The Corsican PDO Coteaux du Cap Corse (Villages)

. The Cap Corse peninsula, long and narrow, stretches over about forty kilometres of soil mainly made up of crystalline limestone and green rocks. The mild winters, hot summers and almost non-existent off-seasons are conducive to the culture of Vermentinu, thanks to which a Corsican white wine full of elegance and finesse is obtained, whose aromatic accents are supported by mineral notes. The appellation has 5 cellars spread over 27 hectares and produces 914 hectolitres.

The AOP Muscat du Cap Corse (Vin Doux Naturel)

The only Corsican wine worthy of the Vin Doux Naturel appellation, Muscat du Cap Corse comes from incredible hanging vineyards facing the sea. These geographical features combined with an ideal clay-limestone soil give the Muscat grape a character of great delicacy. The resulting wine offers a light golden colour that goes as far as amber. The parfume of candied fruit reveals citrus zest and beeswax. With elegant complexity, this exceptional wine is produced in 27 cellars spread over 71 hectares. The total yield is 1,332 hectolitres.

The Patrimonio PDO (Cru)

The Patrimonio PDO represents a vast expanse of intertwined plains, hills and valleys opening onto the Gulf of Saint-Florent, at the foot of Cap Corse. Exposed to the West, the appellation's vineyards are also protected from the winds and offer the vines a granitic or schistose soil. The Vermentinu grape variety thus gives Corsican white wines with floral and fruity notes, while the Niellucciu produces a red wine of magnificent breadth, rich in beautiful tannins. This exceptional terroir covers 458 hectares where 35 cellars generate 1,535 hectolitres each year.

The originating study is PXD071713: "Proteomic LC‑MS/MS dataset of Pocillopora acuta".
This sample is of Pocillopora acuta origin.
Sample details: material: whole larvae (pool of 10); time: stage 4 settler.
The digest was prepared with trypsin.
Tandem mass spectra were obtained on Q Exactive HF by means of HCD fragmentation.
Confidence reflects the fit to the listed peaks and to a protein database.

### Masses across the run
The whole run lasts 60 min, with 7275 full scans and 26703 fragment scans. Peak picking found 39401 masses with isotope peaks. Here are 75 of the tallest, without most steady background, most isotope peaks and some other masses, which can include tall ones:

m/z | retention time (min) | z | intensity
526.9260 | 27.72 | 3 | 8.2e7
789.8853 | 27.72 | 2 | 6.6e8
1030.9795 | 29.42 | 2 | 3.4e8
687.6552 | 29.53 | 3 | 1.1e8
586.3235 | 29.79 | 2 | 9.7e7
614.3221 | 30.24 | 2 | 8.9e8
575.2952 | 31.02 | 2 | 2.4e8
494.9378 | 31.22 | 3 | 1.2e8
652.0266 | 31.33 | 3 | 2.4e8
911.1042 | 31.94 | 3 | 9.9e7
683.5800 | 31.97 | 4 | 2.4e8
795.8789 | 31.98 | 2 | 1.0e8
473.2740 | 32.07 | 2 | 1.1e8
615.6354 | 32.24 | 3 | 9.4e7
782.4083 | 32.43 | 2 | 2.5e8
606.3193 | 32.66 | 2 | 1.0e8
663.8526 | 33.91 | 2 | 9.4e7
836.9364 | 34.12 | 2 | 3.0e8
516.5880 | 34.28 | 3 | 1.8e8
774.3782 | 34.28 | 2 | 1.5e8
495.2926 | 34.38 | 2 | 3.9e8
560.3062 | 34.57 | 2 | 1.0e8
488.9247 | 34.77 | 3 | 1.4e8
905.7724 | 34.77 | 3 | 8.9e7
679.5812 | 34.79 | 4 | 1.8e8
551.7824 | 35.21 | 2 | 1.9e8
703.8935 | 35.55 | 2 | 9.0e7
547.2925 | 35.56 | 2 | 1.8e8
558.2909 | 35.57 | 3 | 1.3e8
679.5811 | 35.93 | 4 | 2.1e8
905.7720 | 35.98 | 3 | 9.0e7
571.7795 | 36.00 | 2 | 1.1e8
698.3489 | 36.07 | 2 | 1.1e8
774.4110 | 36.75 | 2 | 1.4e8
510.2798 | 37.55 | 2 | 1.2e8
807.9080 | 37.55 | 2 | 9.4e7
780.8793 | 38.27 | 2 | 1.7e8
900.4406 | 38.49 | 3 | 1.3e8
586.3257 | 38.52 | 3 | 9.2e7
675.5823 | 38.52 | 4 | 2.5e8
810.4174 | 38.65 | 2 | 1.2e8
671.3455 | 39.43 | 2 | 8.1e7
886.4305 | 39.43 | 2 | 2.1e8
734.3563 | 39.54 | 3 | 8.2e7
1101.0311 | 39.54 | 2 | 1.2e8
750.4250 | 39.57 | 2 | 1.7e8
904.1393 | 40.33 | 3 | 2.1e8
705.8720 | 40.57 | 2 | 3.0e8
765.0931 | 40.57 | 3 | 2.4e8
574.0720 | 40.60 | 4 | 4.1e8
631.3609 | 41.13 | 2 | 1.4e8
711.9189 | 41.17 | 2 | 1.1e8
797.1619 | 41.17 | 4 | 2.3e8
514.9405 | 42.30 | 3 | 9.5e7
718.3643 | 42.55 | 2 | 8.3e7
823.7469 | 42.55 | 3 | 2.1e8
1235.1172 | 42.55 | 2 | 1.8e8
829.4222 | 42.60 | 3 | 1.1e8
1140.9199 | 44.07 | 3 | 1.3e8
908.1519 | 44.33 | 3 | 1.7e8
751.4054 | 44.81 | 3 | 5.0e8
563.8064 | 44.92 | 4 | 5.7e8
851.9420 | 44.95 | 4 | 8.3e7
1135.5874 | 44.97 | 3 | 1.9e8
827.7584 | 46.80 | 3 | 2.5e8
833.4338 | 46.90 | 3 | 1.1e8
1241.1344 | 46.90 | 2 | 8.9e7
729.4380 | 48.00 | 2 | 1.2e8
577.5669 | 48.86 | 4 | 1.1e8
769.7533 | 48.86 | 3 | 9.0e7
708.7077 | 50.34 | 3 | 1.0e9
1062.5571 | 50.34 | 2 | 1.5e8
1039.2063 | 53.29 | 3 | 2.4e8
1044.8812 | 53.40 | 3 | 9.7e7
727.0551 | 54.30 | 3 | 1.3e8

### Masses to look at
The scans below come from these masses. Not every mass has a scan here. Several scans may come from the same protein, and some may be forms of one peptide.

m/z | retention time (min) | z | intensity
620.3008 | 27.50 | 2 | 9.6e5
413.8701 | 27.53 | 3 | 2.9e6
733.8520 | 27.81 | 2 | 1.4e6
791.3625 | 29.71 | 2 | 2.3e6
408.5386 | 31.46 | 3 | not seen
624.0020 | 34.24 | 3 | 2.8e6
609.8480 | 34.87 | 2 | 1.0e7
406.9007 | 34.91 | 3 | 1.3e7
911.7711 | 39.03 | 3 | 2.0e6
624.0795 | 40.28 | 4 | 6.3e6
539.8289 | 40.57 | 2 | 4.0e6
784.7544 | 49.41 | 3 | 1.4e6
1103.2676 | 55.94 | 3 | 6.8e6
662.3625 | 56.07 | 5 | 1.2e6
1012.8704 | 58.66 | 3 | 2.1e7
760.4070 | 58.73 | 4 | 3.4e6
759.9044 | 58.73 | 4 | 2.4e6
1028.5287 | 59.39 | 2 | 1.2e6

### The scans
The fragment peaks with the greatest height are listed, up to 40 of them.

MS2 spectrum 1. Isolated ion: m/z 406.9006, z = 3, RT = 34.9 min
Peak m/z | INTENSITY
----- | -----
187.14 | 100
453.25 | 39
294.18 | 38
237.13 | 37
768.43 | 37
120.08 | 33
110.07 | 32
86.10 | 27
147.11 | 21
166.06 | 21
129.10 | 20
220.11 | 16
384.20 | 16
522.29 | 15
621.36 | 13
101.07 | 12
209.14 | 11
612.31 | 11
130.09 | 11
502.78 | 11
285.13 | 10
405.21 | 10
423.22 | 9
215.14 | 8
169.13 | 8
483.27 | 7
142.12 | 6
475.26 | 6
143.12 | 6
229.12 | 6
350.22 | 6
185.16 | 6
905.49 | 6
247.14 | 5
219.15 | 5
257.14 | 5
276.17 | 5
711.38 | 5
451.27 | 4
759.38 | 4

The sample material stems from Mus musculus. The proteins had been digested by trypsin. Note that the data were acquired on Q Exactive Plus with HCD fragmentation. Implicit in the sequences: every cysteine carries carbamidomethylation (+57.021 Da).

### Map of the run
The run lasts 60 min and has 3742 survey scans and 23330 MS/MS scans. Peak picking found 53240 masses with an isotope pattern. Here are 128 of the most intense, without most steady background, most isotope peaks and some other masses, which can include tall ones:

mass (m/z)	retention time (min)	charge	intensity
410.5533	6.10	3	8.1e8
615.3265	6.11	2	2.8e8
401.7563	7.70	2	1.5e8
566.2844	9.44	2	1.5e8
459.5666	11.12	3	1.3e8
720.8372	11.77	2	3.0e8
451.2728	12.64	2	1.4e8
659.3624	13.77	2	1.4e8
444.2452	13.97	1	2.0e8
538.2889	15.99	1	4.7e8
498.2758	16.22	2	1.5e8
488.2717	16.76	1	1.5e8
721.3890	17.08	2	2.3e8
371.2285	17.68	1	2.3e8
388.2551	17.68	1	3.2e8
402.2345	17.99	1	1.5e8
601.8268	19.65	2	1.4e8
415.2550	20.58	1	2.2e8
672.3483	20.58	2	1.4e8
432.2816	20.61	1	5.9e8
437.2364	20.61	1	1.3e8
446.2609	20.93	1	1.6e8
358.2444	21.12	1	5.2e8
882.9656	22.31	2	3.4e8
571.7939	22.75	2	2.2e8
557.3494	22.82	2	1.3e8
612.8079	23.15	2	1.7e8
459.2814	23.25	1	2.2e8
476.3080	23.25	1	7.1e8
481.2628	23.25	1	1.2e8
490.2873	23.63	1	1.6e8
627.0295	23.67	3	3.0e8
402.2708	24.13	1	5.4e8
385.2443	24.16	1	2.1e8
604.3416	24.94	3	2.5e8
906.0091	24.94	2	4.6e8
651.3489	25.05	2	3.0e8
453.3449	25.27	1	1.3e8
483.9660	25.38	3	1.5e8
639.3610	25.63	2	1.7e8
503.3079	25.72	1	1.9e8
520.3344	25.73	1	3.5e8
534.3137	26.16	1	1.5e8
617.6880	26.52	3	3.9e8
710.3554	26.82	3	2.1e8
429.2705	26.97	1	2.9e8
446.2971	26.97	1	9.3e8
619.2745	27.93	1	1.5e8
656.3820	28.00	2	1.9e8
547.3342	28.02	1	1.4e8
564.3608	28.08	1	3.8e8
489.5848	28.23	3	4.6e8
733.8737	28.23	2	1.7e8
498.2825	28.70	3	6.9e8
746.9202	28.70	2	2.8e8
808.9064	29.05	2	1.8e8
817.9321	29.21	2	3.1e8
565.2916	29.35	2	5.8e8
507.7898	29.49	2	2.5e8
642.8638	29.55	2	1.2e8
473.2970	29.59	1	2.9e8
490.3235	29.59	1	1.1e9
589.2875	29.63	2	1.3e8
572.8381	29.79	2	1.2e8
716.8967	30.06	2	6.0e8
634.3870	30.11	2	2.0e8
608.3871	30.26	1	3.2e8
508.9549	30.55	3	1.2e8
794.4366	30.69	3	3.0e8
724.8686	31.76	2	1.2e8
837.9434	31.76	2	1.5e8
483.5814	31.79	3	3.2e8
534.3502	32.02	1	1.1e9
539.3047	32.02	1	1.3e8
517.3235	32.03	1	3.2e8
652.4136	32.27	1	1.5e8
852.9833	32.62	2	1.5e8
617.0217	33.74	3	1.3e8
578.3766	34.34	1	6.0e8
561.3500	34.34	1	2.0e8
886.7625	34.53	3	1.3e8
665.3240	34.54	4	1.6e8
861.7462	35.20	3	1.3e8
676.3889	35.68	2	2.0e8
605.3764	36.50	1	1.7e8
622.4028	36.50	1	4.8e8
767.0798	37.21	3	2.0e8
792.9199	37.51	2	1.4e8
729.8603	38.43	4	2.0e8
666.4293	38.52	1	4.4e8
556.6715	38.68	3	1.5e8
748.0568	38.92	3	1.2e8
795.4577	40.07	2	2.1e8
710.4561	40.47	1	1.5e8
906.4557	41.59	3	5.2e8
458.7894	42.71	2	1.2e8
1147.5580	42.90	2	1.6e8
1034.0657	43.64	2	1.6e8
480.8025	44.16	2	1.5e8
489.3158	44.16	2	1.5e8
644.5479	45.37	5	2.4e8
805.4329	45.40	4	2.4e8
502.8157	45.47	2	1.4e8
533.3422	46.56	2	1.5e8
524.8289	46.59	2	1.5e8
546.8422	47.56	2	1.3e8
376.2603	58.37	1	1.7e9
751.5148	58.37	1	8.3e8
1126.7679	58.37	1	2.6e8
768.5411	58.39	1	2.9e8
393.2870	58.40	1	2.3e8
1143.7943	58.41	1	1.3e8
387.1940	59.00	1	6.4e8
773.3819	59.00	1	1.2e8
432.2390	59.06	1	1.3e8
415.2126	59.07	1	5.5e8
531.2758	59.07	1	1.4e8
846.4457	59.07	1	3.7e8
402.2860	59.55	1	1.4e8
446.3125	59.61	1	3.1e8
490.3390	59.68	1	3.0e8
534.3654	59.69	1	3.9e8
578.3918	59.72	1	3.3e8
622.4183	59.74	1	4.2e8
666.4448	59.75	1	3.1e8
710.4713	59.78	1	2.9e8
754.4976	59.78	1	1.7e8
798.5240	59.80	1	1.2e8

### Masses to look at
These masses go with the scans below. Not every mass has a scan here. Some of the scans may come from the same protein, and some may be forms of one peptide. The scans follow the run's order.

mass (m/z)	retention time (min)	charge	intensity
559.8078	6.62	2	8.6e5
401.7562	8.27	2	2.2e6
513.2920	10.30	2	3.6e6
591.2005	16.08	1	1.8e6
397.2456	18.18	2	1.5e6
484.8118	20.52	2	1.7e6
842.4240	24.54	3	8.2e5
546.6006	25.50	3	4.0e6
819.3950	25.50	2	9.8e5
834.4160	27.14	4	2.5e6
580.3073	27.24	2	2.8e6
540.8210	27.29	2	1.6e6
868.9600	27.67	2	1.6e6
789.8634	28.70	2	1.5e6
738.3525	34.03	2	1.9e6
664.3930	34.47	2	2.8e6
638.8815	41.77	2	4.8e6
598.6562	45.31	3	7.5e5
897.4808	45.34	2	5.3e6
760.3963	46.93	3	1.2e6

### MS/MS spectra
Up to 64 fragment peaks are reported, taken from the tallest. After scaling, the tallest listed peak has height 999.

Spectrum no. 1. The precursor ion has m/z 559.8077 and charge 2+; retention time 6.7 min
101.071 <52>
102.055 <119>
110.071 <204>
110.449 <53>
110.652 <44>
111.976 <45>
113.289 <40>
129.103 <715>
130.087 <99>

All in all, there are more than thirty grape varieties that combine their richness with the ancestral viticultural techniques that make Corsican wine famous. Nourished by history, traditions and know-how, these splendid beverages, sometimes typical and sometimes unexpected, are a delight to all taste buds. They are the fruit of unique combinations of varieties that have been established for many generations as well as more recent varieties with characteristics that are as original as they are tasty.

Good to know

Winemakers

Listed 119 winemakers

Production

117,000 hectolitres of appellation contrôlee per year (red wines (50%), rosés (36%) and white wines (12%), and 2% muscatel).

Area

.

Soil and subsoil

Very diverse (schist, granite, alluvium, limestone)

Grape variety

Reds and rosés : Niellucio (35%), Sciarello (15%), Carcajolo Noir, Aleatico

Whites : .

Corse appellations

Muscat-du-Cap-Corse

Patrimonio

Vin-de-Corse-Calvi

Vin-de-Corse-Porto-Vecchio